This 2001 article from the Colonial Williamsburg Journal offers a fairly eloquent exposition of certain aspects of hexagonal symbolism that are worth noting. I found the hexagons themselves fairly interesting too—particularly in contrast with the rather hexagon-poor architecture of colonial New England that I'm more familiar with. I've never been a great fan of Anglicanism, or High Church aesthetics in general, but the Puritans clearly couldn't design an interesting building if their lives depended on it—indeed, they probably would've interpreted a hexagonal cupola as a sign of idol worship or something.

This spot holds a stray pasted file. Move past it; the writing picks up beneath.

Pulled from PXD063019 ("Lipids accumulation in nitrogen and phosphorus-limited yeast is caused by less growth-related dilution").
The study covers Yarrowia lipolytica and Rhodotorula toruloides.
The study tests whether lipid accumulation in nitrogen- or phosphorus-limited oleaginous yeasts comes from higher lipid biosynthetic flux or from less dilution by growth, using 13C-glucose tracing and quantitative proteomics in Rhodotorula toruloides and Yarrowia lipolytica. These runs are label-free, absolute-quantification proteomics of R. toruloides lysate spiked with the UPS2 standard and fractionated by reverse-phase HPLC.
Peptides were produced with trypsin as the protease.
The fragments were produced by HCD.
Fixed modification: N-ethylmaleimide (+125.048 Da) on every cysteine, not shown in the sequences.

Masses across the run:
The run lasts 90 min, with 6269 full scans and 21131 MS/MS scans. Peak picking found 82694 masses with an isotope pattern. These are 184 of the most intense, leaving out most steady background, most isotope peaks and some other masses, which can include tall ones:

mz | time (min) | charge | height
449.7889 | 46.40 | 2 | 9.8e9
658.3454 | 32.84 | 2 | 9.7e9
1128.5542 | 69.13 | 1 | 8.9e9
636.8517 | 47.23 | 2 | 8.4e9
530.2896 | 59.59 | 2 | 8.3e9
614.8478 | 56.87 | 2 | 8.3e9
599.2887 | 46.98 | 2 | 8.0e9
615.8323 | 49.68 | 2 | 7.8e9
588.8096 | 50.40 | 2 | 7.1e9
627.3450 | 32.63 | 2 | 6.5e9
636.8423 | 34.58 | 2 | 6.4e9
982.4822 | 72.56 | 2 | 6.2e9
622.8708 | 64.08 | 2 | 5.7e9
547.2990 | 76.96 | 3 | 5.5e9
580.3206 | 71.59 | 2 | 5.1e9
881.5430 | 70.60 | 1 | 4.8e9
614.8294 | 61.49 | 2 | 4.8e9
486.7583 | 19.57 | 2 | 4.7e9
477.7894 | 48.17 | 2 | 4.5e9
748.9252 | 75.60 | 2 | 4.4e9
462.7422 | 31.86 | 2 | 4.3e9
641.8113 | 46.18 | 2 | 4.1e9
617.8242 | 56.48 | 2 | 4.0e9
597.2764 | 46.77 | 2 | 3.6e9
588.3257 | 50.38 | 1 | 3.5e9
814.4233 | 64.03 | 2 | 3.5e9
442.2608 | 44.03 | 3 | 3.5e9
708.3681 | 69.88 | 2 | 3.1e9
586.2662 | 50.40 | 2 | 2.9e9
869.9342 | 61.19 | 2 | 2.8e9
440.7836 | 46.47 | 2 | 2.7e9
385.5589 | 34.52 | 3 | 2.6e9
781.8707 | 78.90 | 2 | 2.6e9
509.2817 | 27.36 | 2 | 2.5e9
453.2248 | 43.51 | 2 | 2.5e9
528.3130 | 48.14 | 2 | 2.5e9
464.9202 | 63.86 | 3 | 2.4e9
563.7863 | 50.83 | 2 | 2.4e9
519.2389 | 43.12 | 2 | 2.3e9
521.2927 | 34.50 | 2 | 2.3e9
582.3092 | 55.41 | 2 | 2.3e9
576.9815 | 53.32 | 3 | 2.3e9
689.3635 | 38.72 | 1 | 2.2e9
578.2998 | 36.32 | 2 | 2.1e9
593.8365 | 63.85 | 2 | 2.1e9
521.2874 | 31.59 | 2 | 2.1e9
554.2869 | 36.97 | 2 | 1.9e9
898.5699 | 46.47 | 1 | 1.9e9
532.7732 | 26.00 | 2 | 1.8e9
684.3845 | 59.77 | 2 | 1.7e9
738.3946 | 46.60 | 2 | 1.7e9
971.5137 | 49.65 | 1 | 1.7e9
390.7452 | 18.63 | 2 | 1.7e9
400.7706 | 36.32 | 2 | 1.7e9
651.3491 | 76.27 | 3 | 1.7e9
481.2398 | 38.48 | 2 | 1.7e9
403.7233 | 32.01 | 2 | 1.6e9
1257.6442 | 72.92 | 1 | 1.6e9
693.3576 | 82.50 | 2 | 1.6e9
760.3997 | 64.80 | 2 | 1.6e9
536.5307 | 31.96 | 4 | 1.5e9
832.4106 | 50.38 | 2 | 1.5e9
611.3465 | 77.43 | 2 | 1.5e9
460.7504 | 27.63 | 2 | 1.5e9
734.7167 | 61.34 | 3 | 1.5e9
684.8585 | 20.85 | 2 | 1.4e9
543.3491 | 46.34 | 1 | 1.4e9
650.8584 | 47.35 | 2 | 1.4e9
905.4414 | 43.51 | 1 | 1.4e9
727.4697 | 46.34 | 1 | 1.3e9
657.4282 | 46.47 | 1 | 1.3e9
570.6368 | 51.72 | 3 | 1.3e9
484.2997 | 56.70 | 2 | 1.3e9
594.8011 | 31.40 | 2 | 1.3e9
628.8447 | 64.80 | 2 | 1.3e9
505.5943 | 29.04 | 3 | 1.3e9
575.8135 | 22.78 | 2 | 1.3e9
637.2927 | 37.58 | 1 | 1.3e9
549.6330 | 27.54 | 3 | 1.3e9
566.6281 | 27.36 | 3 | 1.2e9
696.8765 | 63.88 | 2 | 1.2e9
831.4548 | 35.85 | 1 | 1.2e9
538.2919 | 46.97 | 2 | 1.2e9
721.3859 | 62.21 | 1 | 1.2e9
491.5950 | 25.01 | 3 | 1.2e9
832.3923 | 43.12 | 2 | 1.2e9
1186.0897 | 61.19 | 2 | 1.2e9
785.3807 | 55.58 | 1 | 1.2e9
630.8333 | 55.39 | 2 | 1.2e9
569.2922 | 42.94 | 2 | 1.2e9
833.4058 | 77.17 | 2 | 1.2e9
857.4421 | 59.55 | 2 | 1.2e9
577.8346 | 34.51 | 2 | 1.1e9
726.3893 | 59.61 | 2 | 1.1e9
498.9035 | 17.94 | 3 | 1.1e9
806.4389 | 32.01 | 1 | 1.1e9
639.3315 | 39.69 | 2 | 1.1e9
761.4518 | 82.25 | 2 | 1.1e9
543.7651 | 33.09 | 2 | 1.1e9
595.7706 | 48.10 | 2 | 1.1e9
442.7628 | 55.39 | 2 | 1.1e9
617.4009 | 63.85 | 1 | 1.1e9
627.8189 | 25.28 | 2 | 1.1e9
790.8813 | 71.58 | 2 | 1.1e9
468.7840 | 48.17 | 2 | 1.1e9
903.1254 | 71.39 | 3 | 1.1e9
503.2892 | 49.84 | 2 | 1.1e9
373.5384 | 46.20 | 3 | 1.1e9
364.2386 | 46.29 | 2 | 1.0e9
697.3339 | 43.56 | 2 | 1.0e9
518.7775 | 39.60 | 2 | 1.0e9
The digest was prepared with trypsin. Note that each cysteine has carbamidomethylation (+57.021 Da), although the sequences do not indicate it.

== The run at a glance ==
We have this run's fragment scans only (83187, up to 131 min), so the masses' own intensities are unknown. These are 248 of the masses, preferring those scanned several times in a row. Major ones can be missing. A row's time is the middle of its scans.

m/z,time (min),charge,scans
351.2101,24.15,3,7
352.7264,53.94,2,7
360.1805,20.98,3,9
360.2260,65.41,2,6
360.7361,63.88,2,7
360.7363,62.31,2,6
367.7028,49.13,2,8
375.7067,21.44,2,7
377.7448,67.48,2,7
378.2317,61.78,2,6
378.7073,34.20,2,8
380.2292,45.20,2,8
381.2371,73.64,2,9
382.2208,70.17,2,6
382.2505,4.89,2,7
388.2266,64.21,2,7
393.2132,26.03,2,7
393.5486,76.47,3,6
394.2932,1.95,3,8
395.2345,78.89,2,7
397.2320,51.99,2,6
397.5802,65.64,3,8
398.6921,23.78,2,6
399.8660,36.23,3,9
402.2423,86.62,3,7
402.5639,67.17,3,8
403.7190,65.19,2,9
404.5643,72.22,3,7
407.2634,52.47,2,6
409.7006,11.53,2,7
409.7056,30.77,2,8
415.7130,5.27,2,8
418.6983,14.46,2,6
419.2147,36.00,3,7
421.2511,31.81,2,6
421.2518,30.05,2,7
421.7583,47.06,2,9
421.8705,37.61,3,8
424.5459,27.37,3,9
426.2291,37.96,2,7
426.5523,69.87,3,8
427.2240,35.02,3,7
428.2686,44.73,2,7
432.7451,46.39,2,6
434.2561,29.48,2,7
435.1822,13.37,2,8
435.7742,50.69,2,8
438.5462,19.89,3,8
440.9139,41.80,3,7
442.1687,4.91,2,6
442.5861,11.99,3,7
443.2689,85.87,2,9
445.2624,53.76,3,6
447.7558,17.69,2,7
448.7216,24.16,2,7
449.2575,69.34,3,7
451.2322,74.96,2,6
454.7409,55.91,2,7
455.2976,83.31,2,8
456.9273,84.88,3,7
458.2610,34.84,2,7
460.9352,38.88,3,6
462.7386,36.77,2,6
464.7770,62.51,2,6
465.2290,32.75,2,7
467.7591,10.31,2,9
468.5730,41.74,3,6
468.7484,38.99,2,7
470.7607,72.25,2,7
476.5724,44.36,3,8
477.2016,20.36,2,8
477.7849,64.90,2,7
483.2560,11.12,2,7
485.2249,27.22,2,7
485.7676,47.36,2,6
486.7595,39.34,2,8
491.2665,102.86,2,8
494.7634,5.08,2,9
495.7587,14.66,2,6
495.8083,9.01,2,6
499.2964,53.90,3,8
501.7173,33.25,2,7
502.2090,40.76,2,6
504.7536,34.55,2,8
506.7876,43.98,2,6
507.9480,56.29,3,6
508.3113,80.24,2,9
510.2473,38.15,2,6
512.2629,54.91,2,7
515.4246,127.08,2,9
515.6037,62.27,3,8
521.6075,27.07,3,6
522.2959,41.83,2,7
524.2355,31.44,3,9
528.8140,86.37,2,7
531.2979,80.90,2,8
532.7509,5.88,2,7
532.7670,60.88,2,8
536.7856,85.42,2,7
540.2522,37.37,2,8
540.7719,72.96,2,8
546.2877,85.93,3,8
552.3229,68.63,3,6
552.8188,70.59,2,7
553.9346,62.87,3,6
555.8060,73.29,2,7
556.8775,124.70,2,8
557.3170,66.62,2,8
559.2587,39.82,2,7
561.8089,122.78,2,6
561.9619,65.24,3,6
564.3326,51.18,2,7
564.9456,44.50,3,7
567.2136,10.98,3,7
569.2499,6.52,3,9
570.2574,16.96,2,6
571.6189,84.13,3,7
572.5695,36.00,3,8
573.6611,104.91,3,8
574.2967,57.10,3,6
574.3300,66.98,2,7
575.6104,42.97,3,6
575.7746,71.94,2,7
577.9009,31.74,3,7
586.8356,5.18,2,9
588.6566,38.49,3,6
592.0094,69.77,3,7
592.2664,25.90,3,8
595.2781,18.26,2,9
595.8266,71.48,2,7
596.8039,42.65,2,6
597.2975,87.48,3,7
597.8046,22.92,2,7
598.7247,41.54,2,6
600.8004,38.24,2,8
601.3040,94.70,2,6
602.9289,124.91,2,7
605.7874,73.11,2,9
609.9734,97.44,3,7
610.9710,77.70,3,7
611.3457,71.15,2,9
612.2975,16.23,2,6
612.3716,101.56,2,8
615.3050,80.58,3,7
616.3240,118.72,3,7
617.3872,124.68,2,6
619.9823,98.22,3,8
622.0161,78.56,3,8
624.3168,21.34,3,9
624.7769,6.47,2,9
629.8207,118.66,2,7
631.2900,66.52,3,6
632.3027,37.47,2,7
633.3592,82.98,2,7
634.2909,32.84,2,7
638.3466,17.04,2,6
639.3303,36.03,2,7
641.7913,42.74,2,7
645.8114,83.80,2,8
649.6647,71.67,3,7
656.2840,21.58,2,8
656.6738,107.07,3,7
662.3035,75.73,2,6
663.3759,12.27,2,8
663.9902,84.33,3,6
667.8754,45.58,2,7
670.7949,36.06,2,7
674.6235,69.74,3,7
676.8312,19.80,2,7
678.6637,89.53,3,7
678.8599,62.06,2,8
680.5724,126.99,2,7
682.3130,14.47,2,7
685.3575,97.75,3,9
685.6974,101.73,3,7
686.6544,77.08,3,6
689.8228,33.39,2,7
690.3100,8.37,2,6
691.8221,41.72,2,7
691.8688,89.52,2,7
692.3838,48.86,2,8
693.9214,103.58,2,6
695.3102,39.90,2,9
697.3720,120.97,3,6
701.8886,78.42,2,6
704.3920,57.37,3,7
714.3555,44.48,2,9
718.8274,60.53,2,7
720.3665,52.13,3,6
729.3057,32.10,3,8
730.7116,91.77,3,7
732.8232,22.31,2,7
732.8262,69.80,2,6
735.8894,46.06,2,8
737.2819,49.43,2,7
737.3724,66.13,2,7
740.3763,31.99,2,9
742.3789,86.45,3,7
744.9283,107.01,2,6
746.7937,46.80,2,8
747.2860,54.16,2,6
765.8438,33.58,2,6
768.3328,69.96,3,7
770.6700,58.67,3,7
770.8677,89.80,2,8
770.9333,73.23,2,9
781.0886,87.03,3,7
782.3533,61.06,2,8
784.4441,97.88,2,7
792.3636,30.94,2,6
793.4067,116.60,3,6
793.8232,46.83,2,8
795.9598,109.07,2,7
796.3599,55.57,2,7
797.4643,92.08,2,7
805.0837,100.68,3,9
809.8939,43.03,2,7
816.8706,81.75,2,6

Here we see, apparently, a cuneiform hymn to Iddin-Dagan, lugal of Larsa, from the 19th century BC, inscribed on a hexagonal artifact of some sort. It is my understanding that the Sumerians of yore made similar inscriptions on otherly-shaped blocks as well—square, pentagonal, etc.—but I would like to think there was some religious significance to the choice of a hexagon here.